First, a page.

Those in mental health circles are already aware that the new Diagnostic and Statistical Manual Disorders, aka the DSM-5, came out on May 18th. The new DSM changed, reorganized, and introduced certain mental health diagnoses.
One disorder which was put into Section III- which basically translates into “This might exist, but we need more research”, is Internet Gaming Disorder. This disorder signifies that certain people may become addicted to playing online or video games in the same way people can become addicted to gambling (which is a diagnosable disorder). The theory is that when playing games, some people experience intense activation of the “pleasure center” of the brain, similar to that experienced when taking an addictive drug.
I should clarify that there’s nothing wrong with playing video and online games! It can be a fun way to spend one’s time, or time with friends online, and may even have cognitive benefits. However, when gaming begins interfering with offline life, families may need to intervene.
For some parents, it’s difficult to ascertain exactly what sorts of behaviors would indicate a gaming addiction, as opposed to a gaming hobby or habit. It can also be very hard to tell if someone has a gaming addiction, as opposed to depression or social anxiety, which might result in some similar behaviors.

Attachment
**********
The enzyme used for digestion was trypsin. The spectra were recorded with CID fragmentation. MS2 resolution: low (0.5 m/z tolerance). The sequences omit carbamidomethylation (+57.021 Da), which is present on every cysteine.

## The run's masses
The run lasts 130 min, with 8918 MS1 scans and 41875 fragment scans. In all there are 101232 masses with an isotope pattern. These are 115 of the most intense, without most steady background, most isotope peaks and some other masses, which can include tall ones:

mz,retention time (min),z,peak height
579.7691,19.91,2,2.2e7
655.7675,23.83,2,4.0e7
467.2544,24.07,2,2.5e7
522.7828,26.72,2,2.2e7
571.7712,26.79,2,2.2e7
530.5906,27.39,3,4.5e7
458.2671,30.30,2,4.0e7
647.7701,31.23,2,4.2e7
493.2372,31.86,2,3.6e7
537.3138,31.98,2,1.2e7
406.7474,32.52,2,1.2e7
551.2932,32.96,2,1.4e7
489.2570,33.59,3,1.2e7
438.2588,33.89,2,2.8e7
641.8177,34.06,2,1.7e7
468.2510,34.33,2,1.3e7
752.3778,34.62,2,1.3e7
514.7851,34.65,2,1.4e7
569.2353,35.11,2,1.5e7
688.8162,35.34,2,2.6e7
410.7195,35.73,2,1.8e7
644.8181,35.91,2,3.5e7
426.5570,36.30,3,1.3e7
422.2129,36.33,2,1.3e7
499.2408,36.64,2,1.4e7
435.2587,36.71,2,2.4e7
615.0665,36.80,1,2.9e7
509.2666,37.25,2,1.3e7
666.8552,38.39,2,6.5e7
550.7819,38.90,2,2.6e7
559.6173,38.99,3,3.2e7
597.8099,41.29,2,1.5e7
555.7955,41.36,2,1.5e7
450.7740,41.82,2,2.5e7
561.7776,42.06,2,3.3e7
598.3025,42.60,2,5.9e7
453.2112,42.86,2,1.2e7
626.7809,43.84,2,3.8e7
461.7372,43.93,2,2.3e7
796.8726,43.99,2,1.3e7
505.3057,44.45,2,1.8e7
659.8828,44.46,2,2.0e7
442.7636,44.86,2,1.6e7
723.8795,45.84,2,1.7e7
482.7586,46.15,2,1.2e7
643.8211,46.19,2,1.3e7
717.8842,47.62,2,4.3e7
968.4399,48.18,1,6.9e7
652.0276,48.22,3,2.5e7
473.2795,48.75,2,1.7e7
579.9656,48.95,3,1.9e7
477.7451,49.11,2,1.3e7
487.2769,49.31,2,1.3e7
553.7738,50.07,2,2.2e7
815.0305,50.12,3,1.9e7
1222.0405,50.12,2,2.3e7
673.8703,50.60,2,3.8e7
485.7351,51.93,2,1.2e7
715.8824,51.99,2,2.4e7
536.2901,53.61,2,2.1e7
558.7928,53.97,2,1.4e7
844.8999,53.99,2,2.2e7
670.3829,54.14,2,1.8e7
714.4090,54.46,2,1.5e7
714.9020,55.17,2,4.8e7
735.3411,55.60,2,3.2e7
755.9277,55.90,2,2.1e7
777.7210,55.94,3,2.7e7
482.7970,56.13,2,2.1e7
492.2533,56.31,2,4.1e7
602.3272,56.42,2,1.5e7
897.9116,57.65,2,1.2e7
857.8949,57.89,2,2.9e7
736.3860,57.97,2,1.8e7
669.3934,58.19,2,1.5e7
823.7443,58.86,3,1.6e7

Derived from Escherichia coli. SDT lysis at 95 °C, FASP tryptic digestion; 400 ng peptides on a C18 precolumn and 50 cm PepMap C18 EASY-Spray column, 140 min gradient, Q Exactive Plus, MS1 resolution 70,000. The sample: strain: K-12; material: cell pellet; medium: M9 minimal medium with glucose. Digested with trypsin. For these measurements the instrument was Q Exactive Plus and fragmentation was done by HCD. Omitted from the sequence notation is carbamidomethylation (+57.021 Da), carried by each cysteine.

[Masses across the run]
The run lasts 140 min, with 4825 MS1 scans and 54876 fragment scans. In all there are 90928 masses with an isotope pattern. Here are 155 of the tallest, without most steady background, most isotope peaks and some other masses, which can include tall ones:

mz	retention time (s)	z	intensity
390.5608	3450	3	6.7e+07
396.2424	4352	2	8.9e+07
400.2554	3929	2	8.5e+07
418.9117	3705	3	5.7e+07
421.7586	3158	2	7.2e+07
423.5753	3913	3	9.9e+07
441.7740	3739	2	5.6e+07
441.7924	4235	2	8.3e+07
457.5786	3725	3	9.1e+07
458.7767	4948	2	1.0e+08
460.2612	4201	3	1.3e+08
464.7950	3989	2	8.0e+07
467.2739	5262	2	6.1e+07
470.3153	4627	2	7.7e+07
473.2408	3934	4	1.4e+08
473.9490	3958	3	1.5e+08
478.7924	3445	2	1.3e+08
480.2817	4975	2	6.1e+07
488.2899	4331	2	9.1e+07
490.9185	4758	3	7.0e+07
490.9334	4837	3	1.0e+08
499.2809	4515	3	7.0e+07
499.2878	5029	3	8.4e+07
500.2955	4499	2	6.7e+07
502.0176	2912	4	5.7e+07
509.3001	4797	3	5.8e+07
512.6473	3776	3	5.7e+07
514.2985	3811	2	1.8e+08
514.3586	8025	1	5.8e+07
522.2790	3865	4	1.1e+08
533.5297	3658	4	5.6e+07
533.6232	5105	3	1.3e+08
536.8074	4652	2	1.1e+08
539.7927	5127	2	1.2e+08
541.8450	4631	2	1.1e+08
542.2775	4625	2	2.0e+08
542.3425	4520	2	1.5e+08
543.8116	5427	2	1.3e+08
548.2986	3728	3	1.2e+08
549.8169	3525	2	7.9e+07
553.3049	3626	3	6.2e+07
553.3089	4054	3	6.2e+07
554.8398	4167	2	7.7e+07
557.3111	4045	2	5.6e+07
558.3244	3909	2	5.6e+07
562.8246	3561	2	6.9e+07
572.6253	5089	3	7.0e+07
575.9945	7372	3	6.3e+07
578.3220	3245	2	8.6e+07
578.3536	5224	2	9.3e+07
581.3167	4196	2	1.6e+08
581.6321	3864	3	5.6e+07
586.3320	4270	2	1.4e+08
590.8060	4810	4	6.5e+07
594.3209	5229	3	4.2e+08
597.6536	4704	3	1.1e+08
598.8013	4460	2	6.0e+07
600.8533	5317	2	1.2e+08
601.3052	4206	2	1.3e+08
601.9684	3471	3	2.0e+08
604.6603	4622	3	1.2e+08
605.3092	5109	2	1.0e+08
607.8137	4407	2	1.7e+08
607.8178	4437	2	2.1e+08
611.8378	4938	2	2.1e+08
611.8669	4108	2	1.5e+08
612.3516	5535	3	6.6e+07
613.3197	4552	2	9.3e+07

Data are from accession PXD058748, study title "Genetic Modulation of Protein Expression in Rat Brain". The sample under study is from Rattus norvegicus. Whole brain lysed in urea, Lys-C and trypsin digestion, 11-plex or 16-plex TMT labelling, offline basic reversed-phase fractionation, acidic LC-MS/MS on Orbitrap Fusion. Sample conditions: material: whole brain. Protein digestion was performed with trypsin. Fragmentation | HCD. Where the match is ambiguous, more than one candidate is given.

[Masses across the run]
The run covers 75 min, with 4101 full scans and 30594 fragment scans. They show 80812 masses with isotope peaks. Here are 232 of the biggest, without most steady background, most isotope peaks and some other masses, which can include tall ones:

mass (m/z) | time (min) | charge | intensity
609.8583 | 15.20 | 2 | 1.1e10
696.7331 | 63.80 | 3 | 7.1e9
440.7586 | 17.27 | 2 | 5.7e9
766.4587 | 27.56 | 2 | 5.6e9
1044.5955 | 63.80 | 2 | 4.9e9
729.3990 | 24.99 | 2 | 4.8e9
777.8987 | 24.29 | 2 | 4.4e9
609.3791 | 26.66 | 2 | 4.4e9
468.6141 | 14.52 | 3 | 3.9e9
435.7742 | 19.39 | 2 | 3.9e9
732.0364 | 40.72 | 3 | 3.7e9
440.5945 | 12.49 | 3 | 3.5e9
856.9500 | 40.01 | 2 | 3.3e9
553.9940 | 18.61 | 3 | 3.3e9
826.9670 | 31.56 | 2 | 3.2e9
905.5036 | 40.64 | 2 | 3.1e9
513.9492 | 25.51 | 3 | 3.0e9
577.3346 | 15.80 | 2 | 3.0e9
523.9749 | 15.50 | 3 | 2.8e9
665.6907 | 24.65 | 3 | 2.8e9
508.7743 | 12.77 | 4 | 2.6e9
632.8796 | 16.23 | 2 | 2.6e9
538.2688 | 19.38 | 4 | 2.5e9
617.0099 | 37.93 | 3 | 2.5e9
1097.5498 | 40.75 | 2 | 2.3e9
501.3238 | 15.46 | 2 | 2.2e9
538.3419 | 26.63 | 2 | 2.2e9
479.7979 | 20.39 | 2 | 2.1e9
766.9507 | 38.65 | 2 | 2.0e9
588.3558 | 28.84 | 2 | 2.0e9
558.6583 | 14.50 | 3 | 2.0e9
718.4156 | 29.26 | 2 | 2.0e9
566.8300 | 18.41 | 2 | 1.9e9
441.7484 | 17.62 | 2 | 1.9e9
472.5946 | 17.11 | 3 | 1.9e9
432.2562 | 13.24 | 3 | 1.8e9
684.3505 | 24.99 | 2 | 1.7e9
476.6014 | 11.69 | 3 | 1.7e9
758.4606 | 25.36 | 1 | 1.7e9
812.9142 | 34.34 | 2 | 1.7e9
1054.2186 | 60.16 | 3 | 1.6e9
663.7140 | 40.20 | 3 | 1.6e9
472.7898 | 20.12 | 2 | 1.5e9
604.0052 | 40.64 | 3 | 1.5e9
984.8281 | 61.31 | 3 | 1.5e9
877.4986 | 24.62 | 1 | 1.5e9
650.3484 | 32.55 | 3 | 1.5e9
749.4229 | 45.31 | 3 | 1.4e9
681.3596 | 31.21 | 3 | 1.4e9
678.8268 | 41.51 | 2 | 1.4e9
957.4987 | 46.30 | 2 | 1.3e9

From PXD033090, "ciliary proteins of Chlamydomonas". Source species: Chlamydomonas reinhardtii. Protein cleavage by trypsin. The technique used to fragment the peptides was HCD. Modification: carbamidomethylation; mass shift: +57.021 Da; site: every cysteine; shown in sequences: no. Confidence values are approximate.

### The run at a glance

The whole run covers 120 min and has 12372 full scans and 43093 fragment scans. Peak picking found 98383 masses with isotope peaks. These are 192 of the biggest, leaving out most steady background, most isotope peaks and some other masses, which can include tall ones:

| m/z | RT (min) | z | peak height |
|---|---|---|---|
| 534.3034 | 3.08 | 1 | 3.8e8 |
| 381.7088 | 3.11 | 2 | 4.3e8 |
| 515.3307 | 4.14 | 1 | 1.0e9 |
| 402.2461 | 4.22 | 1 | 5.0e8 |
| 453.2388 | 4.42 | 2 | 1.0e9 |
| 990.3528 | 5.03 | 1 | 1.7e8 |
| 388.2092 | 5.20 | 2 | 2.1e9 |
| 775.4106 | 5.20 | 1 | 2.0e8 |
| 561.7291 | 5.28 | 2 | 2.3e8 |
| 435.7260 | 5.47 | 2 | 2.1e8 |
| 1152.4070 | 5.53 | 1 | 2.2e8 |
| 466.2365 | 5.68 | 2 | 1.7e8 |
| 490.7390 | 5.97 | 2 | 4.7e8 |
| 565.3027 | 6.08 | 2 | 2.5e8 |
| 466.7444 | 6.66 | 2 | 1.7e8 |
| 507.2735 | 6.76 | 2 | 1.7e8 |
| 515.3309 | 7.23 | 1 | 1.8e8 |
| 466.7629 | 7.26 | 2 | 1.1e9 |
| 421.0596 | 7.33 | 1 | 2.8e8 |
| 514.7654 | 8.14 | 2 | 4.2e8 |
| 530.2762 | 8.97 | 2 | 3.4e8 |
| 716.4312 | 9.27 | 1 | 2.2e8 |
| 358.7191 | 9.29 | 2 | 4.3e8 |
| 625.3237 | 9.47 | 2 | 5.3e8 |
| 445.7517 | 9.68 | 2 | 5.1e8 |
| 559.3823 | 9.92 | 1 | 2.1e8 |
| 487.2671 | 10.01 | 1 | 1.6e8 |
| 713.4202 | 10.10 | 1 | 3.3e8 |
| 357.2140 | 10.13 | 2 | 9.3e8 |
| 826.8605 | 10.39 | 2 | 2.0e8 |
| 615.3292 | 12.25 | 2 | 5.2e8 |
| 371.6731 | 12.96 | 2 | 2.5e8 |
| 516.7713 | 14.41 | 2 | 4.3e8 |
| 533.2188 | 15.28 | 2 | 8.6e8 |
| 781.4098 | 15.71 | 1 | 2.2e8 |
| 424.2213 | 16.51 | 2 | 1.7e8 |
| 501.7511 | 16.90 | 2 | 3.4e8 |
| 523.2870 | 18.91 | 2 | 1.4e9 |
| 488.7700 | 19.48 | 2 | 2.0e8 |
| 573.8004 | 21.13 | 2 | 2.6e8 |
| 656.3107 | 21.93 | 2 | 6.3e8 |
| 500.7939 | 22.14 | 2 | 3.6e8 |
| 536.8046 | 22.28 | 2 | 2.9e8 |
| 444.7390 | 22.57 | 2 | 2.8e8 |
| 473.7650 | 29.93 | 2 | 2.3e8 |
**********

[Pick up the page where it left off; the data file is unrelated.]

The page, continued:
I can’t tell you exactly what symptoms would indicate an online or video gaming addiction (and, to be fair, neither can the DSM-5). I can, however, give you some signs to watch for if you’re concerned about your teen and playing games. Some of these symptoms might indicate addiction-like behaviors, and some might indicate another problem, but all of them warrant attention and a conversation with a mental health professional. Read full post »
Guest author Megan Moreno: Adolescent medicine physician and Principle Investigator of the Social Media and Adolescent Health Research Team
As Sara described last week, an area of our research team’s interest has been investigating depression disclosures on social media. We have conducted several research studies in this area, each new study develops after learning new things from the last one. Our initial study in the area of depression looked at how often depression disclosures were present on Facebook. We found that up to a quarter of Facebook profiles of older adolescents included one or more depression symptom displays. We also found that these displays were in particular patterns, and that comments from friends to these displays were frequent. Read full post »